In Ontario, Canada, the Electrical Safety Authority’s decision to order utilities to remove 5,400 Sensus Generation 3.2 remote disconnect meters across the province due to safety concerns has prompted the North-Carolina-based meter manufacturer to defend its products.
The conclusion by the Electrical Safety Authority last week that “even though the probability of a serious event in Ontario is low …we have taken the proactive and prudent step and directed local distribution companies (LDCs) to remove these meters from service in order to eliminate any risk”, has seen Sensus speaking out against the decision.
Linda Palmer, director of corporate communications at Sensus, said: “We stand by our products,” in reference to the Sensus 3.2 smart meter being deemed a possible fire risk following nine house fires in Regina in 2014 that were believed to be related to faulty meter equipment.
Ms Palmer said the meters “have a perfect record in Ontario”.
“Our Ontario customers are satisfied with the operation of all of their Sensus meters — they have had no issues with the safety of their meters, which have been in operation for more than nine years,” she said in an email to a local Canadian media source.
Smart meter probe
The Electrical Safety Authority said it began investigating the meters after hearing of meters overheating in Saskatchewan province, said David Collie, president and CEO of the safety authority, in a statement.
Mr Collie said: “Although there were no serious incidents reported in Ontario involving these meters, when we learned of the events in Saskatchewan, we undertook a due diligence safety review to determine if there were any implications for Ontario.”
Collie said the other 45,000 or so Sensus 3.2 meters in Ontario are safe because they do not have the remote-disconnect feature used in seasonal properties such as cottages or trailers.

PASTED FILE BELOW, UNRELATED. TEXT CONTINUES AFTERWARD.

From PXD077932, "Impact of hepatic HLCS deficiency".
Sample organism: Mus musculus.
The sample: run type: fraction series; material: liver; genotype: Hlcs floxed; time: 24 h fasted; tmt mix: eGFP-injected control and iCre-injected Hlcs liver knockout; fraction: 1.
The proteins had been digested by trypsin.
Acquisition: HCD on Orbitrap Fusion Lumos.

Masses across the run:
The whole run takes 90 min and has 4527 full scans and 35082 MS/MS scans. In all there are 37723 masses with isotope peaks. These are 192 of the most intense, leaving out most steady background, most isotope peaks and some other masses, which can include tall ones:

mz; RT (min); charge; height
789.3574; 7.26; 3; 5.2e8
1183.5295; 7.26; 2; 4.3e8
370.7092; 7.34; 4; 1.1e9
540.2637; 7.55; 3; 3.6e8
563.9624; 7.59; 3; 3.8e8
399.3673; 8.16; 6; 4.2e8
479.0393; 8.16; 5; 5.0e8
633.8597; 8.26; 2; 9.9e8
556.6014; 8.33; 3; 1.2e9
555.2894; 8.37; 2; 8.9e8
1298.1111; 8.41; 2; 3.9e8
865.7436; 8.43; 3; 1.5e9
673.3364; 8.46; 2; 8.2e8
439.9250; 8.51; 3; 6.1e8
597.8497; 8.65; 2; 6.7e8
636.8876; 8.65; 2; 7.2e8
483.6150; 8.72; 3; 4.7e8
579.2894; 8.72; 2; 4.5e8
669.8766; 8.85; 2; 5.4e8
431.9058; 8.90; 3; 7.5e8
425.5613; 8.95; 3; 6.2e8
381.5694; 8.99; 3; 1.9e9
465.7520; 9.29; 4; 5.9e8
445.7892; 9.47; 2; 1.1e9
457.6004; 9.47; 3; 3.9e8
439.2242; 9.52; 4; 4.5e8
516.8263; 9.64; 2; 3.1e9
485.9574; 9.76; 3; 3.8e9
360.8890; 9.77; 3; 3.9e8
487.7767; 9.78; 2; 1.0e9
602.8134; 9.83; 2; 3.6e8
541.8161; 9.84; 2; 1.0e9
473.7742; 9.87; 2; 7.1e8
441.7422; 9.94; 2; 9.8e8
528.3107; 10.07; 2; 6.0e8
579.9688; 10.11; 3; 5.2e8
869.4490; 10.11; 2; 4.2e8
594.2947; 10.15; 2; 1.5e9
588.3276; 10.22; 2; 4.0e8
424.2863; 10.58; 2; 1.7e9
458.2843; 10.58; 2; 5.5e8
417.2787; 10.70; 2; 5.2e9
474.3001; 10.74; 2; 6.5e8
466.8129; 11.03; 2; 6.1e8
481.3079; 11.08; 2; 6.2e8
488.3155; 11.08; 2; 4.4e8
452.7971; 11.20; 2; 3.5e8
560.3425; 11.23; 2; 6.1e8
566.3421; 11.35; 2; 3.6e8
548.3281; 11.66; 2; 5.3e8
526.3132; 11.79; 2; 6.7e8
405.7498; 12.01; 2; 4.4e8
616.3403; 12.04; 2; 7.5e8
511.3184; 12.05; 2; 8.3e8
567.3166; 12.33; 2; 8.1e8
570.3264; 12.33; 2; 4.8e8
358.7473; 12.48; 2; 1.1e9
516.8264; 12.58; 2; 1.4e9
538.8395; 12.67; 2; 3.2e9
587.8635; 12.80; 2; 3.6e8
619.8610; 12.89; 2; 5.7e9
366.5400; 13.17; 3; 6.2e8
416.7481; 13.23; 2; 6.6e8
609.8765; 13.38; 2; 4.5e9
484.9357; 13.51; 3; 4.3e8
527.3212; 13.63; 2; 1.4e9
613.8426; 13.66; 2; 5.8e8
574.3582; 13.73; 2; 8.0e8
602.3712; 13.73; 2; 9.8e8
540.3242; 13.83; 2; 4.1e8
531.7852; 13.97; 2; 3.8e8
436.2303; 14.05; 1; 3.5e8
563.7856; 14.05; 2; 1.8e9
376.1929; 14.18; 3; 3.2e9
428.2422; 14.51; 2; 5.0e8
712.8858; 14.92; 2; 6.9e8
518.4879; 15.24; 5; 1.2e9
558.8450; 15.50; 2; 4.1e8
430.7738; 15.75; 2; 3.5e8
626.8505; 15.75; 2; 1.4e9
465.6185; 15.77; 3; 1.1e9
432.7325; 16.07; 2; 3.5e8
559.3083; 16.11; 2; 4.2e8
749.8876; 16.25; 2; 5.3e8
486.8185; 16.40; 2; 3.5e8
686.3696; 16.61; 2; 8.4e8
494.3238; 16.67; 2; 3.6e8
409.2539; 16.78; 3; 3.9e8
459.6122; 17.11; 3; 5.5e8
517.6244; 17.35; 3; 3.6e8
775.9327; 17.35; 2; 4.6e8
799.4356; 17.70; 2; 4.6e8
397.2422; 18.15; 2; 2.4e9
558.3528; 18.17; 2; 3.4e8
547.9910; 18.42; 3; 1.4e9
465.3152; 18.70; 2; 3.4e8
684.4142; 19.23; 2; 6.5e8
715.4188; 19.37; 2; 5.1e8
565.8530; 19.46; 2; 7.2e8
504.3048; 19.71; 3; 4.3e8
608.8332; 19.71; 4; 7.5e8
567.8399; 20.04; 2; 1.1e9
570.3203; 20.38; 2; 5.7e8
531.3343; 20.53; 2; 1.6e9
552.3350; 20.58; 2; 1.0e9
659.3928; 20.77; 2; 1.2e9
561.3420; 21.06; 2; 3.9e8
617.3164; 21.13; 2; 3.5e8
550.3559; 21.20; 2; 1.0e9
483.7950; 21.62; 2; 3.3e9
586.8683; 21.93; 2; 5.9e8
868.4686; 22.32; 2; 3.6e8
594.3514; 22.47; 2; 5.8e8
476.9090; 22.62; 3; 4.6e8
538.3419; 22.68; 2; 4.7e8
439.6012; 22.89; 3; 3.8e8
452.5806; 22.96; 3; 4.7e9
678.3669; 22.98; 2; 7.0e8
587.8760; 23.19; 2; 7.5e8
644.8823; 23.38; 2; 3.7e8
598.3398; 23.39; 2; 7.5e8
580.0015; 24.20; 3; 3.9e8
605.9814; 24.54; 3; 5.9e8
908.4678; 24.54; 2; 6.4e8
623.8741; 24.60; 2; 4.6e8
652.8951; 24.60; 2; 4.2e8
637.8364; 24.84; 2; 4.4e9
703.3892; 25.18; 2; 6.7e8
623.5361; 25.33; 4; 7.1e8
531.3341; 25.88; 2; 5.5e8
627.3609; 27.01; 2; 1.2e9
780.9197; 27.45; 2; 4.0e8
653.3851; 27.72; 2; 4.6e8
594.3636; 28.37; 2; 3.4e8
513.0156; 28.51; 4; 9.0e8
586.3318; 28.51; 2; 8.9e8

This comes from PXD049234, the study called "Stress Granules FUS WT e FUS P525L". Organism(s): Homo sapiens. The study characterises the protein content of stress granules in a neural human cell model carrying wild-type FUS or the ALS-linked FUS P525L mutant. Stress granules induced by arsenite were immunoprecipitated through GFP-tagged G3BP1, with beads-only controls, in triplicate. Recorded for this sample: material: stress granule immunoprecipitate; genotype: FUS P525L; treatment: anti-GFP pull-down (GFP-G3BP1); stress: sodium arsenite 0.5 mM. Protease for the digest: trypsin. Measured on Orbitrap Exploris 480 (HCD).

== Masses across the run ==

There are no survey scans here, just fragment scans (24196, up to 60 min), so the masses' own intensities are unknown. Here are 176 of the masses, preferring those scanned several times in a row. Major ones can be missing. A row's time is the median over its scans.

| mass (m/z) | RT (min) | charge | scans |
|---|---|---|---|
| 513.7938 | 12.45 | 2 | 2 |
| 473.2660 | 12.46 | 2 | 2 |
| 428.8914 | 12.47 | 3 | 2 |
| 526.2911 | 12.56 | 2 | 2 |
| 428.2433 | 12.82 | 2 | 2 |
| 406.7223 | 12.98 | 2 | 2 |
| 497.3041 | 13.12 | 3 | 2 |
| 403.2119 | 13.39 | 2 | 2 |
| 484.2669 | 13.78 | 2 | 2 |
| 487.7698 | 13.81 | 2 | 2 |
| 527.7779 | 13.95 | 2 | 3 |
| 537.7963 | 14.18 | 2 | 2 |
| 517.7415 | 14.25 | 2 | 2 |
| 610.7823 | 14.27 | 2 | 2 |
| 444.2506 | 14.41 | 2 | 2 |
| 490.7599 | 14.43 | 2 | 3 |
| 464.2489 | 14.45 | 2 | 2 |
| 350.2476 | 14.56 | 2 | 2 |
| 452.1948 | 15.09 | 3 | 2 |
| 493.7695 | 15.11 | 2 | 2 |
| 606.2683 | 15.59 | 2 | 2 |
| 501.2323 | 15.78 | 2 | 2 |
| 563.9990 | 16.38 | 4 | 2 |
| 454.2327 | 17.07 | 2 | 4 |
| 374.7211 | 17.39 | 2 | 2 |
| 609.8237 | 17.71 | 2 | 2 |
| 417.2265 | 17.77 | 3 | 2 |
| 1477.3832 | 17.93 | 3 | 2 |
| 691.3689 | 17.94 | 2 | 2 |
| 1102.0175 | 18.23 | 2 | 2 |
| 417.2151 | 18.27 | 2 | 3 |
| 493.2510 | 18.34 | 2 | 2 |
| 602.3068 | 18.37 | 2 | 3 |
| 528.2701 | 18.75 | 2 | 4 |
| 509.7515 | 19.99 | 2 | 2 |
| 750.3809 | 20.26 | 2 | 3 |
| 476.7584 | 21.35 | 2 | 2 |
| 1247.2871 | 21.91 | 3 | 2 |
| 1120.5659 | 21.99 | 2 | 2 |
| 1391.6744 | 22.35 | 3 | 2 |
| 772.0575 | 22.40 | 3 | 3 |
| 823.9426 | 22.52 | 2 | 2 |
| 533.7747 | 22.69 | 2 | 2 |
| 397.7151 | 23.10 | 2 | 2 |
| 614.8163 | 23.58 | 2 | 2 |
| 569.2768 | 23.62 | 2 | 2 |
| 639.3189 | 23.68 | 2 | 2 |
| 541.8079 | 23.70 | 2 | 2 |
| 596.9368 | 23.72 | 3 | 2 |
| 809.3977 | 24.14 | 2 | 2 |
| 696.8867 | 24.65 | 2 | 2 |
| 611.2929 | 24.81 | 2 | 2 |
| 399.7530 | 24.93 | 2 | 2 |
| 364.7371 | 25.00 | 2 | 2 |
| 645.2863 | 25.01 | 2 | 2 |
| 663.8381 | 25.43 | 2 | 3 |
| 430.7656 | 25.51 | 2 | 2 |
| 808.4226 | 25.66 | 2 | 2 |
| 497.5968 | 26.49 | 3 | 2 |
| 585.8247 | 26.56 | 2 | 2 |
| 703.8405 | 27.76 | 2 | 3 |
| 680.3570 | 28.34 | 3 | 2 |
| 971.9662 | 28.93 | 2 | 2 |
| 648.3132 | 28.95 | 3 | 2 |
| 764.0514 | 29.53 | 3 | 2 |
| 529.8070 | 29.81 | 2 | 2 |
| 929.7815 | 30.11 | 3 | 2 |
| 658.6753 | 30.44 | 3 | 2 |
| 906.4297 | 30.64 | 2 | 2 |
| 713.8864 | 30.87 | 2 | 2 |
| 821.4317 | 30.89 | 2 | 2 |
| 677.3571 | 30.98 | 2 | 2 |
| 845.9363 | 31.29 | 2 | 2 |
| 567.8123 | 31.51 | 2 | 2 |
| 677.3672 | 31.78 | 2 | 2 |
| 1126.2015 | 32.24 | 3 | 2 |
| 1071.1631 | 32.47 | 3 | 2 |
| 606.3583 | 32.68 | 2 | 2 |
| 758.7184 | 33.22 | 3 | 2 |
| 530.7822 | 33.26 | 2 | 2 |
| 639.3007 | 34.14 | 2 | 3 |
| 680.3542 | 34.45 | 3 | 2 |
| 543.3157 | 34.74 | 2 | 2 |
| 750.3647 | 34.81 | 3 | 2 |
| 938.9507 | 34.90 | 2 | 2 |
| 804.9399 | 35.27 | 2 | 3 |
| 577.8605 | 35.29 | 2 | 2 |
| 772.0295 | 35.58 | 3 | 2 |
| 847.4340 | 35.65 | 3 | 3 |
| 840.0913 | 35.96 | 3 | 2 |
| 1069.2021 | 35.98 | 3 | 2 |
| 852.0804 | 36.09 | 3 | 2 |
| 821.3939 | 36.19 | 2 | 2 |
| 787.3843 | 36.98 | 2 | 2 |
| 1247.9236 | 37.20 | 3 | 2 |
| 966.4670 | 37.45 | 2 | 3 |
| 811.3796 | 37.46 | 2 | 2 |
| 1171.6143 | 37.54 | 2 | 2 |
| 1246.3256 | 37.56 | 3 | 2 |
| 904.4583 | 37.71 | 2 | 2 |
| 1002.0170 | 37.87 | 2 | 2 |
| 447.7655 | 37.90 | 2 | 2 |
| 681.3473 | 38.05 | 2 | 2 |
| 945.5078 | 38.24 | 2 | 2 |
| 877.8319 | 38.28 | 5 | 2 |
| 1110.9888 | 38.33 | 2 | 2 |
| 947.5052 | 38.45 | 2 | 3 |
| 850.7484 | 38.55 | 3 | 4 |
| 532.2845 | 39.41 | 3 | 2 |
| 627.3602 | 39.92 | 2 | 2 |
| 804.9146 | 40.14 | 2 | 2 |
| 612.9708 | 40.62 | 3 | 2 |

The agency has set a deadline of March 31 for the smart meter recall.
Cost of smart meter recall
Canada’s political party is looking to Sensus to foot the bill for the replacement of the meters, as happened in Saskatchewan in 2014.
Energy Minister Bob Chiarelli’s office said the company should pay to replace the meters, which cost about CAD500 (US$400) each.
“It is our expectation that the product manufacturer will undertake to fully compensate affected LDCs,” said Jennifer Beaudry, Chiarelli’s press secretary.
“We appreciate that it is up to the individual LDCs to work with the service provider, but expect Ontario customers to recover all costs associated with the replacement of the Sensus iConA Generation 3.2 with remote disconnect meters from the manufacturer, Sensus,” Ms Beaudry said in an email.
Meanwhile, the electricity distribution companies affected including Bluewater Power Distribution, which includes the bulk of the Sensus 3.2 remote disconnect meters in its service areas, have been quick to communicate with customers about the recall.
In a flurry of statements and local media reports at the weekend, the message to customers was your homes and businesses are safe.
Bluewater Power crews will start replacing about 3,500 recalled smart meters from today with Sensus iConA meters, which the utility’s CEO and president Janice McMichael-Dennis said is “just more of a standard smart meter”.